Handling distributed transactions in the microservices world

  • In the microservices context, a distributed transaction is distributed to multiple services, called in a sequence, to complete the single transaction.
  • The ACID (atomicity, consistency, isolation, durability) test is challenging for distributed transactions with microservices because you need to be able to roll back the entire sequence if a microservice later in the sequence returns a failure, but atomicity implies the transaction should complete in entirety or fail in entirety. Also, when handling concurrent requests, you might have an object from one microservice being persisted into the DB even as the second reads that same object. This challenges both consistency and isolation.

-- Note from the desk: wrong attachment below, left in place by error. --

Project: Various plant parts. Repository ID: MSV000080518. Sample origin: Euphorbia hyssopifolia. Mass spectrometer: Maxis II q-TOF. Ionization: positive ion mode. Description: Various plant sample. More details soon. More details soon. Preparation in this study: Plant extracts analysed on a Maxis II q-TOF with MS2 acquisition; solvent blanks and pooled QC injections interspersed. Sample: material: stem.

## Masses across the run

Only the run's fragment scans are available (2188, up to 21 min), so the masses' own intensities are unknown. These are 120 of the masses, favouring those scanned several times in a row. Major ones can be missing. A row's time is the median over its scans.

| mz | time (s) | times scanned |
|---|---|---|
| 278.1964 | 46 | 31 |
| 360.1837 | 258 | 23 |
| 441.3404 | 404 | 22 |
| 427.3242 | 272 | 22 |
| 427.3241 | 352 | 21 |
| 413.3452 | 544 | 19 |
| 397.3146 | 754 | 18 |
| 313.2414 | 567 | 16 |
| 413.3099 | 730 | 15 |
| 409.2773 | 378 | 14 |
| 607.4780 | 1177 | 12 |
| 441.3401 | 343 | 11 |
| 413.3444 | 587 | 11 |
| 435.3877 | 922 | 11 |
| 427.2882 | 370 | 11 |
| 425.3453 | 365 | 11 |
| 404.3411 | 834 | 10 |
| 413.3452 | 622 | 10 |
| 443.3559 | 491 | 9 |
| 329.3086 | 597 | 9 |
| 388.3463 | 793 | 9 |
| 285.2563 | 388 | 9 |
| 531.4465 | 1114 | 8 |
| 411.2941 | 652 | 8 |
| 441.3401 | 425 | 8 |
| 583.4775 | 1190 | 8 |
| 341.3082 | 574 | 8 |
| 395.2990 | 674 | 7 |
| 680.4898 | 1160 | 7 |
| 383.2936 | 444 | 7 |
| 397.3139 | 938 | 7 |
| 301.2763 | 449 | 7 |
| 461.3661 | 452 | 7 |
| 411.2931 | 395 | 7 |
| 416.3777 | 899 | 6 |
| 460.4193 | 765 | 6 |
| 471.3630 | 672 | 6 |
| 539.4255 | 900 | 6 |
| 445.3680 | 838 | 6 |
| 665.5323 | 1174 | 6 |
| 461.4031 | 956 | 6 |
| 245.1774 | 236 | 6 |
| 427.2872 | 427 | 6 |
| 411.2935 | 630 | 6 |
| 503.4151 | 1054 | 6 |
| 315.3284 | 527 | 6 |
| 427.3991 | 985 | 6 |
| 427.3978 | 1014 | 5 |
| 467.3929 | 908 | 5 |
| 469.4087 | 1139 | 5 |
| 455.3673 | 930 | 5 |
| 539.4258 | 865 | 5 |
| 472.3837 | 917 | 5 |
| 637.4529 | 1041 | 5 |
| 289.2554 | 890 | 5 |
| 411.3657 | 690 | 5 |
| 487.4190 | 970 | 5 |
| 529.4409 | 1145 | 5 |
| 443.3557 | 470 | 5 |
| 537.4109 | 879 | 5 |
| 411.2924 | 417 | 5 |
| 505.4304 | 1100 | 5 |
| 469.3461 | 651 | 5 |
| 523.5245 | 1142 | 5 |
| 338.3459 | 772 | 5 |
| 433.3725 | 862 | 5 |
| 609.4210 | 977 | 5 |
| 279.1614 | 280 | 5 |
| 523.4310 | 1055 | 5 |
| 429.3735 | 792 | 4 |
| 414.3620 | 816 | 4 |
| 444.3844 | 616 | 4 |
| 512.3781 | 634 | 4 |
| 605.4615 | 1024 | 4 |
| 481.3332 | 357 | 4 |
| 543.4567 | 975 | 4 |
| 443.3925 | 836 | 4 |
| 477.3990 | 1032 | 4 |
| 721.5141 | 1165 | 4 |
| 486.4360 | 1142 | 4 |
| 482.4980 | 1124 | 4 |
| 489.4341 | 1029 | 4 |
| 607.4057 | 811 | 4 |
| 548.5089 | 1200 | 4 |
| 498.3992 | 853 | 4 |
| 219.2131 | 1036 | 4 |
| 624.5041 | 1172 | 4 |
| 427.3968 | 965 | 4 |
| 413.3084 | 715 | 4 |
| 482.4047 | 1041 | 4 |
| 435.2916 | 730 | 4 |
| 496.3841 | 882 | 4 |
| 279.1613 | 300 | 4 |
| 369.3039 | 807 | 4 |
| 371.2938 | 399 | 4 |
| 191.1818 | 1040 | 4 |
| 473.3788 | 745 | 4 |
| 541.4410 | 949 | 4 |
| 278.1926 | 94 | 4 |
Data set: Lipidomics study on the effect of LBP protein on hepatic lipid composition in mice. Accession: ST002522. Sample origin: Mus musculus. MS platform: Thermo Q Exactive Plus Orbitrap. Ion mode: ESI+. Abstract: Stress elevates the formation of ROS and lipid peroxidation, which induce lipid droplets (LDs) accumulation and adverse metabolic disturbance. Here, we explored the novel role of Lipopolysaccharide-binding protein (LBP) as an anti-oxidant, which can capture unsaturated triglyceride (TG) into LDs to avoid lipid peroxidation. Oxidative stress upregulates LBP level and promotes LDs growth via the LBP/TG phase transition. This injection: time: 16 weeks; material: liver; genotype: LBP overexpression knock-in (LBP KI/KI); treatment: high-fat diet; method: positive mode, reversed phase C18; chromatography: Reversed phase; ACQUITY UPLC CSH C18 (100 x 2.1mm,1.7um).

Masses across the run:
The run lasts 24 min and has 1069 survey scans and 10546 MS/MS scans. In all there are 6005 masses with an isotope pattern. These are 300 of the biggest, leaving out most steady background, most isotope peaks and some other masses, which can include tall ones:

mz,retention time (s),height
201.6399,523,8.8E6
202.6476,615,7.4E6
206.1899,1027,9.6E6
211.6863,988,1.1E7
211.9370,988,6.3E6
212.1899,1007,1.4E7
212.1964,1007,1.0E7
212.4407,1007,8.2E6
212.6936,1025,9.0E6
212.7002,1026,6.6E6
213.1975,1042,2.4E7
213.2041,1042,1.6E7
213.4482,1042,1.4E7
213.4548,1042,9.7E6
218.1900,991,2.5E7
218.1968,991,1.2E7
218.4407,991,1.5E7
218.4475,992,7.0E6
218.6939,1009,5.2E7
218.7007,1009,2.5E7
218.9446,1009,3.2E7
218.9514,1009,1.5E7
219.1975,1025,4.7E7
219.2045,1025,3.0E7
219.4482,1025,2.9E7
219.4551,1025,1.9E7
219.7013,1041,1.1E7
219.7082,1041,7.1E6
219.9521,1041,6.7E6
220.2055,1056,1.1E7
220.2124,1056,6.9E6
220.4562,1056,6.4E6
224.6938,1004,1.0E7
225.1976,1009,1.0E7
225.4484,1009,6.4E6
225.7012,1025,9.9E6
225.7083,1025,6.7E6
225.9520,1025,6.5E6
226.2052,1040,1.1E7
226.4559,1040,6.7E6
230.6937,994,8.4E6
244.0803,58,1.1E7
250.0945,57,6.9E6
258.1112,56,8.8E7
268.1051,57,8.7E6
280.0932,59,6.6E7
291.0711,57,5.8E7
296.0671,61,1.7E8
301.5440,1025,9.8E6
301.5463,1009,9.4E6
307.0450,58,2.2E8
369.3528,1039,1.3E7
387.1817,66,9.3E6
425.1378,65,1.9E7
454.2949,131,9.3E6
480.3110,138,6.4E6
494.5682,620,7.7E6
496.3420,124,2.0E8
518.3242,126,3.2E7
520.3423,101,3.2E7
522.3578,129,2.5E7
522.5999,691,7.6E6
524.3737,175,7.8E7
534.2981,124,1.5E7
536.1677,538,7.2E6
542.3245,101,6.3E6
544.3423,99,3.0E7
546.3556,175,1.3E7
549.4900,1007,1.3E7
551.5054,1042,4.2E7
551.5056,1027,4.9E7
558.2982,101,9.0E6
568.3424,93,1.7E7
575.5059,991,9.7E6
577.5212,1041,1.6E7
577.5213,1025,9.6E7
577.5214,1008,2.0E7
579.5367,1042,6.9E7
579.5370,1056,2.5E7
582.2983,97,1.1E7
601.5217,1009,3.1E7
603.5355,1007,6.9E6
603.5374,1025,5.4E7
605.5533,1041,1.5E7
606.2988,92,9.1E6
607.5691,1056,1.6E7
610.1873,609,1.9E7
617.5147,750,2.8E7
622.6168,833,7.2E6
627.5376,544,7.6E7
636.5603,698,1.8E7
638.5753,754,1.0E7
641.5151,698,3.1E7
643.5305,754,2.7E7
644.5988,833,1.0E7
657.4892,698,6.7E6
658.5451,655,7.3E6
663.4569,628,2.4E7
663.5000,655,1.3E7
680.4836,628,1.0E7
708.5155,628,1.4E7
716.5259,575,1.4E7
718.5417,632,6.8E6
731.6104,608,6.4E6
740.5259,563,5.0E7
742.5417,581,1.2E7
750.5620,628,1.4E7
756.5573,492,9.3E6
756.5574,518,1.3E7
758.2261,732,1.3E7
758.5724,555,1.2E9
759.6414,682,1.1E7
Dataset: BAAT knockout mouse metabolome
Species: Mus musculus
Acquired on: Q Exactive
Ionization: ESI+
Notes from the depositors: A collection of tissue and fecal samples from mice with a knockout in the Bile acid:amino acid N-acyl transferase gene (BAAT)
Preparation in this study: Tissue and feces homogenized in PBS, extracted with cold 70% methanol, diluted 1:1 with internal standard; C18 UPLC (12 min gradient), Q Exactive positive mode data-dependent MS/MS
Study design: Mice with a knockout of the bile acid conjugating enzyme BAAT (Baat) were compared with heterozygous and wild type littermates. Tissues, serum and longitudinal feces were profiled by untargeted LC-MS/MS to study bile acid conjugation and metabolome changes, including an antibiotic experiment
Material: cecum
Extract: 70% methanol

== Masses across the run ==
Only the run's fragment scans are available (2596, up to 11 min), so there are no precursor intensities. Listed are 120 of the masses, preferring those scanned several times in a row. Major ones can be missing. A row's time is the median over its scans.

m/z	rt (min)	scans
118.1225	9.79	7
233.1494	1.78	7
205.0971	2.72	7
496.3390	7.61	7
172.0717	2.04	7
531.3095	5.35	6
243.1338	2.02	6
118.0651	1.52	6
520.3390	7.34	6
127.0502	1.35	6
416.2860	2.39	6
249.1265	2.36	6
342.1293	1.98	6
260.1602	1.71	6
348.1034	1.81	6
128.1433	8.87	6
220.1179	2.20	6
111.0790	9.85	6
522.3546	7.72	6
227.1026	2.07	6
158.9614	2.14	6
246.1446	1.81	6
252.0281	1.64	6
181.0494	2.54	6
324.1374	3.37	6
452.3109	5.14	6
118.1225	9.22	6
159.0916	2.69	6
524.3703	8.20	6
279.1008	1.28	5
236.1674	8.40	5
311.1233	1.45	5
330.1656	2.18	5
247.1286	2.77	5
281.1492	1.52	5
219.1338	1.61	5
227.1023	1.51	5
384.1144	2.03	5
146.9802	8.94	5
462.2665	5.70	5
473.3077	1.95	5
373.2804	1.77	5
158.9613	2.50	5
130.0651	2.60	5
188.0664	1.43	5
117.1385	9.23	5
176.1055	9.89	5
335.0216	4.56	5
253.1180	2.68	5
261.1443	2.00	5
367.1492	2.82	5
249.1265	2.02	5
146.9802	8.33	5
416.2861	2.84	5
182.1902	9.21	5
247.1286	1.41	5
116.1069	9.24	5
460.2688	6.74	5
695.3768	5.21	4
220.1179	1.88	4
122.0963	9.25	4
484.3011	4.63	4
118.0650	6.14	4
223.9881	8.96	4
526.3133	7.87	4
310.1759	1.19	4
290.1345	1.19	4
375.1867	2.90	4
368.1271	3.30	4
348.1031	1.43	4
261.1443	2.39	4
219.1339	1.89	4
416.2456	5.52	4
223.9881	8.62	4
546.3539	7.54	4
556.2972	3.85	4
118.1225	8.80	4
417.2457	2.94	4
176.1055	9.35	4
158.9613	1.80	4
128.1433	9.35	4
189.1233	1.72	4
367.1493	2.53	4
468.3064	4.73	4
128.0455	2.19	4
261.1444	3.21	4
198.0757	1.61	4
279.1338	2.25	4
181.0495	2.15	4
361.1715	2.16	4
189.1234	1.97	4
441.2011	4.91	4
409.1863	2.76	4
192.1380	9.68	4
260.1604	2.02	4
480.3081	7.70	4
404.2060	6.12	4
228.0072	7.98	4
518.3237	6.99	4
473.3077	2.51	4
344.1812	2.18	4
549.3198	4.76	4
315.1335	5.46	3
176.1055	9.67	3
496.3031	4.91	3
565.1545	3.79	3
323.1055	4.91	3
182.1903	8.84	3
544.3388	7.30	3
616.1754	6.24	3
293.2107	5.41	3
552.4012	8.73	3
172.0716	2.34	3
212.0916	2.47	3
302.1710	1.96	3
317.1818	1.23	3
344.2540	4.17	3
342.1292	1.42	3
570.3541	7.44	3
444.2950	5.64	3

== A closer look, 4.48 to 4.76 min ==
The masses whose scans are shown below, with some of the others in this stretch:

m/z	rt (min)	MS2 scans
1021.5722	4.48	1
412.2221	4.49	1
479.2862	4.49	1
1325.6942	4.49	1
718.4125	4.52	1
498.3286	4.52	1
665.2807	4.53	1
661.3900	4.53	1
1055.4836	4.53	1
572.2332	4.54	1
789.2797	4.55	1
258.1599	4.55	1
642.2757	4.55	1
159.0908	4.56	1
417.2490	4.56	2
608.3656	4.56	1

• One solution is a two-phase commit. This method splits transactions into a prepare and a commit phase, with a transaction coordinator to maintain the lifecycle of the transaction: first, all microservices involved will prepare for a commit and notify the coordinator when ready. Then the coordinator issues either a commit or rollback command to all the microservices.
  • It guarantees atomicity, allows read/write isolation (no changes to objects until the commit), and makes a synchronous call to notify the client of success or failure. However, it is a slow method and also locks database rows which can become a bottleneck and can allow two transactions to reach a deadlock.
  • Another solution is to use asynchronous local transactions for related microservices, which communicate through an event bus, guided by a separate choreographer system that listens for success and failures from the bus and chases a rollback up the sequence with a ‘compensating transaction’. This makes each microservice atomic for its transaction, hence the operation is faster, no database locks are needed and the system is highly scalable. However, it lacks read isolation. With many microservices, this is also harder to debug and maintain.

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